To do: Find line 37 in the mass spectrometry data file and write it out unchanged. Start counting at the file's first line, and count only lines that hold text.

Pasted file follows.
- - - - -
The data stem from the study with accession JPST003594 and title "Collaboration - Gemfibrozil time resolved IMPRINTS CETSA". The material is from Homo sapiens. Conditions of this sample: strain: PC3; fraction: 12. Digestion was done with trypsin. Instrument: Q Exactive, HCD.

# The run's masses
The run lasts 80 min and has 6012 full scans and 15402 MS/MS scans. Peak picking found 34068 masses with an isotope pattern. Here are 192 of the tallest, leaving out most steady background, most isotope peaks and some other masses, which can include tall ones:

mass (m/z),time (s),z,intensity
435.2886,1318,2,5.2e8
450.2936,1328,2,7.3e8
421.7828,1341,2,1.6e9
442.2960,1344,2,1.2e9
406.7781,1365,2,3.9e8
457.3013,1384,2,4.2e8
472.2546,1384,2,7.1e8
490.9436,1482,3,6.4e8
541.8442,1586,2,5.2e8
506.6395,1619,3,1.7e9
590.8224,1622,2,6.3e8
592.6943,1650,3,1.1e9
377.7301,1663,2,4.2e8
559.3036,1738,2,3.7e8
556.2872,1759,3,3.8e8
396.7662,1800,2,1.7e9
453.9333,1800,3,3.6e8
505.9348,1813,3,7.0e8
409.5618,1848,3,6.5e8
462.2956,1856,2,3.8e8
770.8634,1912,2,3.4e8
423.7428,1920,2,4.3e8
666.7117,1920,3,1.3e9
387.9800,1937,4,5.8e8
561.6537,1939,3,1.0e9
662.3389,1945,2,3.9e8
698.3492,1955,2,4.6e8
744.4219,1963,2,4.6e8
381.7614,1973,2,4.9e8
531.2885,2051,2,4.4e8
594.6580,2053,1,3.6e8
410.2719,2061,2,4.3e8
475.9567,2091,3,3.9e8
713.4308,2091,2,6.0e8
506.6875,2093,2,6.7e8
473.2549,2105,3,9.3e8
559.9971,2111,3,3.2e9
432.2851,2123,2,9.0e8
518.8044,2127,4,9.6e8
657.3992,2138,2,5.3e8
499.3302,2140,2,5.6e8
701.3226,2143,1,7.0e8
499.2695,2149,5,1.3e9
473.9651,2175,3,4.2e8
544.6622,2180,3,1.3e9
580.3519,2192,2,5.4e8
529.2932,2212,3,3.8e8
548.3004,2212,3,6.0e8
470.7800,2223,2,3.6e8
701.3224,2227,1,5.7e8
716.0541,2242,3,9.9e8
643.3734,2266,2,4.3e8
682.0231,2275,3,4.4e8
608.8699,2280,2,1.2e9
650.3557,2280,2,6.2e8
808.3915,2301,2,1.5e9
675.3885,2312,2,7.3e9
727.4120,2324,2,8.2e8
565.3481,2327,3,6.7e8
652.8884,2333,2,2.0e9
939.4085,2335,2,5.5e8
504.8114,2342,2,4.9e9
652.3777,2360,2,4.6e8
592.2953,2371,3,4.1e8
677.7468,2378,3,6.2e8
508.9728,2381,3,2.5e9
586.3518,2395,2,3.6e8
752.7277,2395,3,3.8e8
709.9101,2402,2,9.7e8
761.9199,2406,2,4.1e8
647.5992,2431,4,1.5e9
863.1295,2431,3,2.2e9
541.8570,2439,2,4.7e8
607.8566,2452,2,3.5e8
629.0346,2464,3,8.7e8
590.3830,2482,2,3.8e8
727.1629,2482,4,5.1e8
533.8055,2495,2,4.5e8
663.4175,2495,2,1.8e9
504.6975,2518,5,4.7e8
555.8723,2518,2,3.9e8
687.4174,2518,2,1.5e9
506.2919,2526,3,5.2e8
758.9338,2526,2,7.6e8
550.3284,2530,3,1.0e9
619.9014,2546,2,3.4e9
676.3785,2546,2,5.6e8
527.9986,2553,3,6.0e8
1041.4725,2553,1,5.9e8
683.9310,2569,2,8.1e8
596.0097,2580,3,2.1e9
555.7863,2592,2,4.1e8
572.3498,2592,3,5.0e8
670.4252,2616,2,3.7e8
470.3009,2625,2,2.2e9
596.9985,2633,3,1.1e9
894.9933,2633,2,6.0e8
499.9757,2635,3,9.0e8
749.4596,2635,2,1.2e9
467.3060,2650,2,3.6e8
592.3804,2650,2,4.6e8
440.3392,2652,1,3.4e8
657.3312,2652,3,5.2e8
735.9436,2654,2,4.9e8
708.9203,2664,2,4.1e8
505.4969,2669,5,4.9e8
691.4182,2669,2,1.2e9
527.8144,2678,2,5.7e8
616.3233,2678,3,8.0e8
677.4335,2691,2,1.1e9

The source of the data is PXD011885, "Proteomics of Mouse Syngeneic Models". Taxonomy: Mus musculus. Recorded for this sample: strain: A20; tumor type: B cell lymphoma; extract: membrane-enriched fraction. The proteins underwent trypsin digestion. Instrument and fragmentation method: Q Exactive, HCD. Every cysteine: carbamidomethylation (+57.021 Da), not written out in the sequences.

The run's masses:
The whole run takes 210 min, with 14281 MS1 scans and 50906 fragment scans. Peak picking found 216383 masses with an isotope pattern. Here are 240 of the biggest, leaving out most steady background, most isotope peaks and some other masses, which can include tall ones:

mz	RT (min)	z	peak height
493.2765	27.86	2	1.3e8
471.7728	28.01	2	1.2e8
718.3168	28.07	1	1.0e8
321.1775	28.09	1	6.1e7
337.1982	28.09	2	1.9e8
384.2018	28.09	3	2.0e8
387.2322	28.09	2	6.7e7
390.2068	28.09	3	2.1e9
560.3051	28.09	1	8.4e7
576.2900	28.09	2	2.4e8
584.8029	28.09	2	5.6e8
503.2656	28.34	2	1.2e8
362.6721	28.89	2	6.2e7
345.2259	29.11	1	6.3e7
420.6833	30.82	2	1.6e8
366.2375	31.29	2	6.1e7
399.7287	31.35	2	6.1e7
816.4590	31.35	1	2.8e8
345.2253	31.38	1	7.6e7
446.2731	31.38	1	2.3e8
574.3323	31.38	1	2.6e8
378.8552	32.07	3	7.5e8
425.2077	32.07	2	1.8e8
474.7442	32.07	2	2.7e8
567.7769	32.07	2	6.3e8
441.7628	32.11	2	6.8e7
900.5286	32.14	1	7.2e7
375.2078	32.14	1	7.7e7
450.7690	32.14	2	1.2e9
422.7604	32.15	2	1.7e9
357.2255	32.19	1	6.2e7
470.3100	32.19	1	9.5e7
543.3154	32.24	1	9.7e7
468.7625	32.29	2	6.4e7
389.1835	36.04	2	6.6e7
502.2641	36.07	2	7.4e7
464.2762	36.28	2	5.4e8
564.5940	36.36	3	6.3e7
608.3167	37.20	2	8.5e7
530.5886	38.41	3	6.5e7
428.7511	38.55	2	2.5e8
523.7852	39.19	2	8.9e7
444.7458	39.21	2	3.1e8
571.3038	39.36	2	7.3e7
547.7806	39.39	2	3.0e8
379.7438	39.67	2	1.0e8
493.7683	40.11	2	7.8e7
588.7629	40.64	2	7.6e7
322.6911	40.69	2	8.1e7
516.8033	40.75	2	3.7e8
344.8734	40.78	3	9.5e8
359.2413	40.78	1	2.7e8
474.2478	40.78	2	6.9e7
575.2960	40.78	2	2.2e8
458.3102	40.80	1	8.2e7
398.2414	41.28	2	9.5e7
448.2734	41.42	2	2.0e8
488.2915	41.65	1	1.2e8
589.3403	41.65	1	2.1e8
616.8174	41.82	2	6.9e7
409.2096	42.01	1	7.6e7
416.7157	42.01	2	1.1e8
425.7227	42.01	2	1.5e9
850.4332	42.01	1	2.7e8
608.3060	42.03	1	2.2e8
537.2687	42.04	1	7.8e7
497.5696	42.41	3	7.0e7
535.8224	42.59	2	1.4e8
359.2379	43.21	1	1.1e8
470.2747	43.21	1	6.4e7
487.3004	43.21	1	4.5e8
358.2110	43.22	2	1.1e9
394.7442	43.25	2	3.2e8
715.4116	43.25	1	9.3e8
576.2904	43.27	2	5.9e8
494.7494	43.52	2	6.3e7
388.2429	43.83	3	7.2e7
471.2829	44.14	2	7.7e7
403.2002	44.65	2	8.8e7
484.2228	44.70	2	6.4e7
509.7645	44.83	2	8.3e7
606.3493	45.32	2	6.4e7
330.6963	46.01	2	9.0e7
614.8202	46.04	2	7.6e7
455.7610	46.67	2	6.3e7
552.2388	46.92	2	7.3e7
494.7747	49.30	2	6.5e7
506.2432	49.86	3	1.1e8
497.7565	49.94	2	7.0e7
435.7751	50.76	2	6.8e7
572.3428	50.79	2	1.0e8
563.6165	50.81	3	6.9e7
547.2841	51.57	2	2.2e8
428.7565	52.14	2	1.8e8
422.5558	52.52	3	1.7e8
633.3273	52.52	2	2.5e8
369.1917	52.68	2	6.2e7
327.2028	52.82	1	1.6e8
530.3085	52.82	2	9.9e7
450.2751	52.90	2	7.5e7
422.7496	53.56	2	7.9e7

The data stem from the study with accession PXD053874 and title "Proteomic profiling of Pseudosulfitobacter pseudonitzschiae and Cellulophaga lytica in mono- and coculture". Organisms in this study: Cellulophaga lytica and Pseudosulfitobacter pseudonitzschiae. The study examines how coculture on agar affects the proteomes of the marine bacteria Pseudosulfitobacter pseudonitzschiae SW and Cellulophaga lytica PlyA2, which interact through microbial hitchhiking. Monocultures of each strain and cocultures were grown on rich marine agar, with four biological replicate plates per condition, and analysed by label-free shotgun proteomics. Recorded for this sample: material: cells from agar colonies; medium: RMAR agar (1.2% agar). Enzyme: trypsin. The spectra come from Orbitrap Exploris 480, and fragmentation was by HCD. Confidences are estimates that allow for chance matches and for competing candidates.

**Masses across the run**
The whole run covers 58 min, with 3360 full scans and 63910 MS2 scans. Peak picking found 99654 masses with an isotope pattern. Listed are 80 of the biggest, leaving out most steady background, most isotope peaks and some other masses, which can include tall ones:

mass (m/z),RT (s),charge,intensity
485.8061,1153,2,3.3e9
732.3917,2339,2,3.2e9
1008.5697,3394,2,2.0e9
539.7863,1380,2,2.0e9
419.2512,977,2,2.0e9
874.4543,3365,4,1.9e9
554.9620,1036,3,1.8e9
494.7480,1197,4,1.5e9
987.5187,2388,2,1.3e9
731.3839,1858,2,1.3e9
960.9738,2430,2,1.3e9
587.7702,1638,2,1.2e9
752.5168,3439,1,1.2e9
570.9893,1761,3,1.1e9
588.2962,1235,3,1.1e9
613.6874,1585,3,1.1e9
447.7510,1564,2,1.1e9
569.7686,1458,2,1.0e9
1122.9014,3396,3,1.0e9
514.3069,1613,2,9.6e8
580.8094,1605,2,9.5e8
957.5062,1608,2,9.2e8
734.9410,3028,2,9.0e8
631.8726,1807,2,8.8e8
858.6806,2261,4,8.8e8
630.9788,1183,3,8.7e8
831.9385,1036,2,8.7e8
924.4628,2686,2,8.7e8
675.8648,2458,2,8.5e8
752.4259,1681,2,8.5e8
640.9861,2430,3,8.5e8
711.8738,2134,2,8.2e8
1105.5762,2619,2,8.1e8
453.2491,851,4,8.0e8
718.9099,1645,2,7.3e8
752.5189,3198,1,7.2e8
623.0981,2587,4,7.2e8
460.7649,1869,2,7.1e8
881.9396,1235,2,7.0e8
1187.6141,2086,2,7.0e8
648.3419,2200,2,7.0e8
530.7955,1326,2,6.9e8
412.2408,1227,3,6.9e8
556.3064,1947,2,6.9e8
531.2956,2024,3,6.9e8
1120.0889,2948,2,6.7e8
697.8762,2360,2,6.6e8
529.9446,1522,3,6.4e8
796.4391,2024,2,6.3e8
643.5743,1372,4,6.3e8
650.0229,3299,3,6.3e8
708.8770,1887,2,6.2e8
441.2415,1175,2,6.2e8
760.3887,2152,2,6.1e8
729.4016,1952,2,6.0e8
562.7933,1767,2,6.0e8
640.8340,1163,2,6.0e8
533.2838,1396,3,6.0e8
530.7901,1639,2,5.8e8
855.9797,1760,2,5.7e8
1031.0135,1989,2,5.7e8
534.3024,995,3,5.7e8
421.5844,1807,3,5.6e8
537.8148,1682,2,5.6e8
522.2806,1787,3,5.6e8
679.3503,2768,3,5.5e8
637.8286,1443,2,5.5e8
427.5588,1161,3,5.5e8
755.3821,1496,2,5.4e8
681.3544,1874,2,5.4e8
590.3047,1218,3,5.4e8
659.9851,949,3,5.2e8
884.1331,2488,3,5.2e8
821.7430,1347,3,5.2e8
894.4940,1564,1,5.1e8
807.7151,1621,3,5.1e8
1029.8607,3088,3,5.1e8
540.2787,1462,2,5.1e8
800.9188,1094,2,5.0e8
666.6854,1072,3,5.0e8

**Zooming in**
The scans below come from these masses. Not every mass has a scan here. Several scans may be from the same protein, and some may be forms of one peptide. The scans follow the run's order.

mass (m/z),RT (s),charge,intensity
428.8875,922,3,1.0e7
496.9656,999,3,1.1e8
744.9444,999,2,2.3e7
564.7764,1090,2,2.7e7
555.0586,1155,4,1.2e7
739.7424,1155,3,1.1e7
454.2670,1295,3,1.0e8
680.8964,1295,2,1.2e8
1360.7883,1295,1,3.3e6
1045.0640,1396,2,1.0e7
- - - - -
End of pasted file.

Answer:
475.9567,2091,3,3.9e8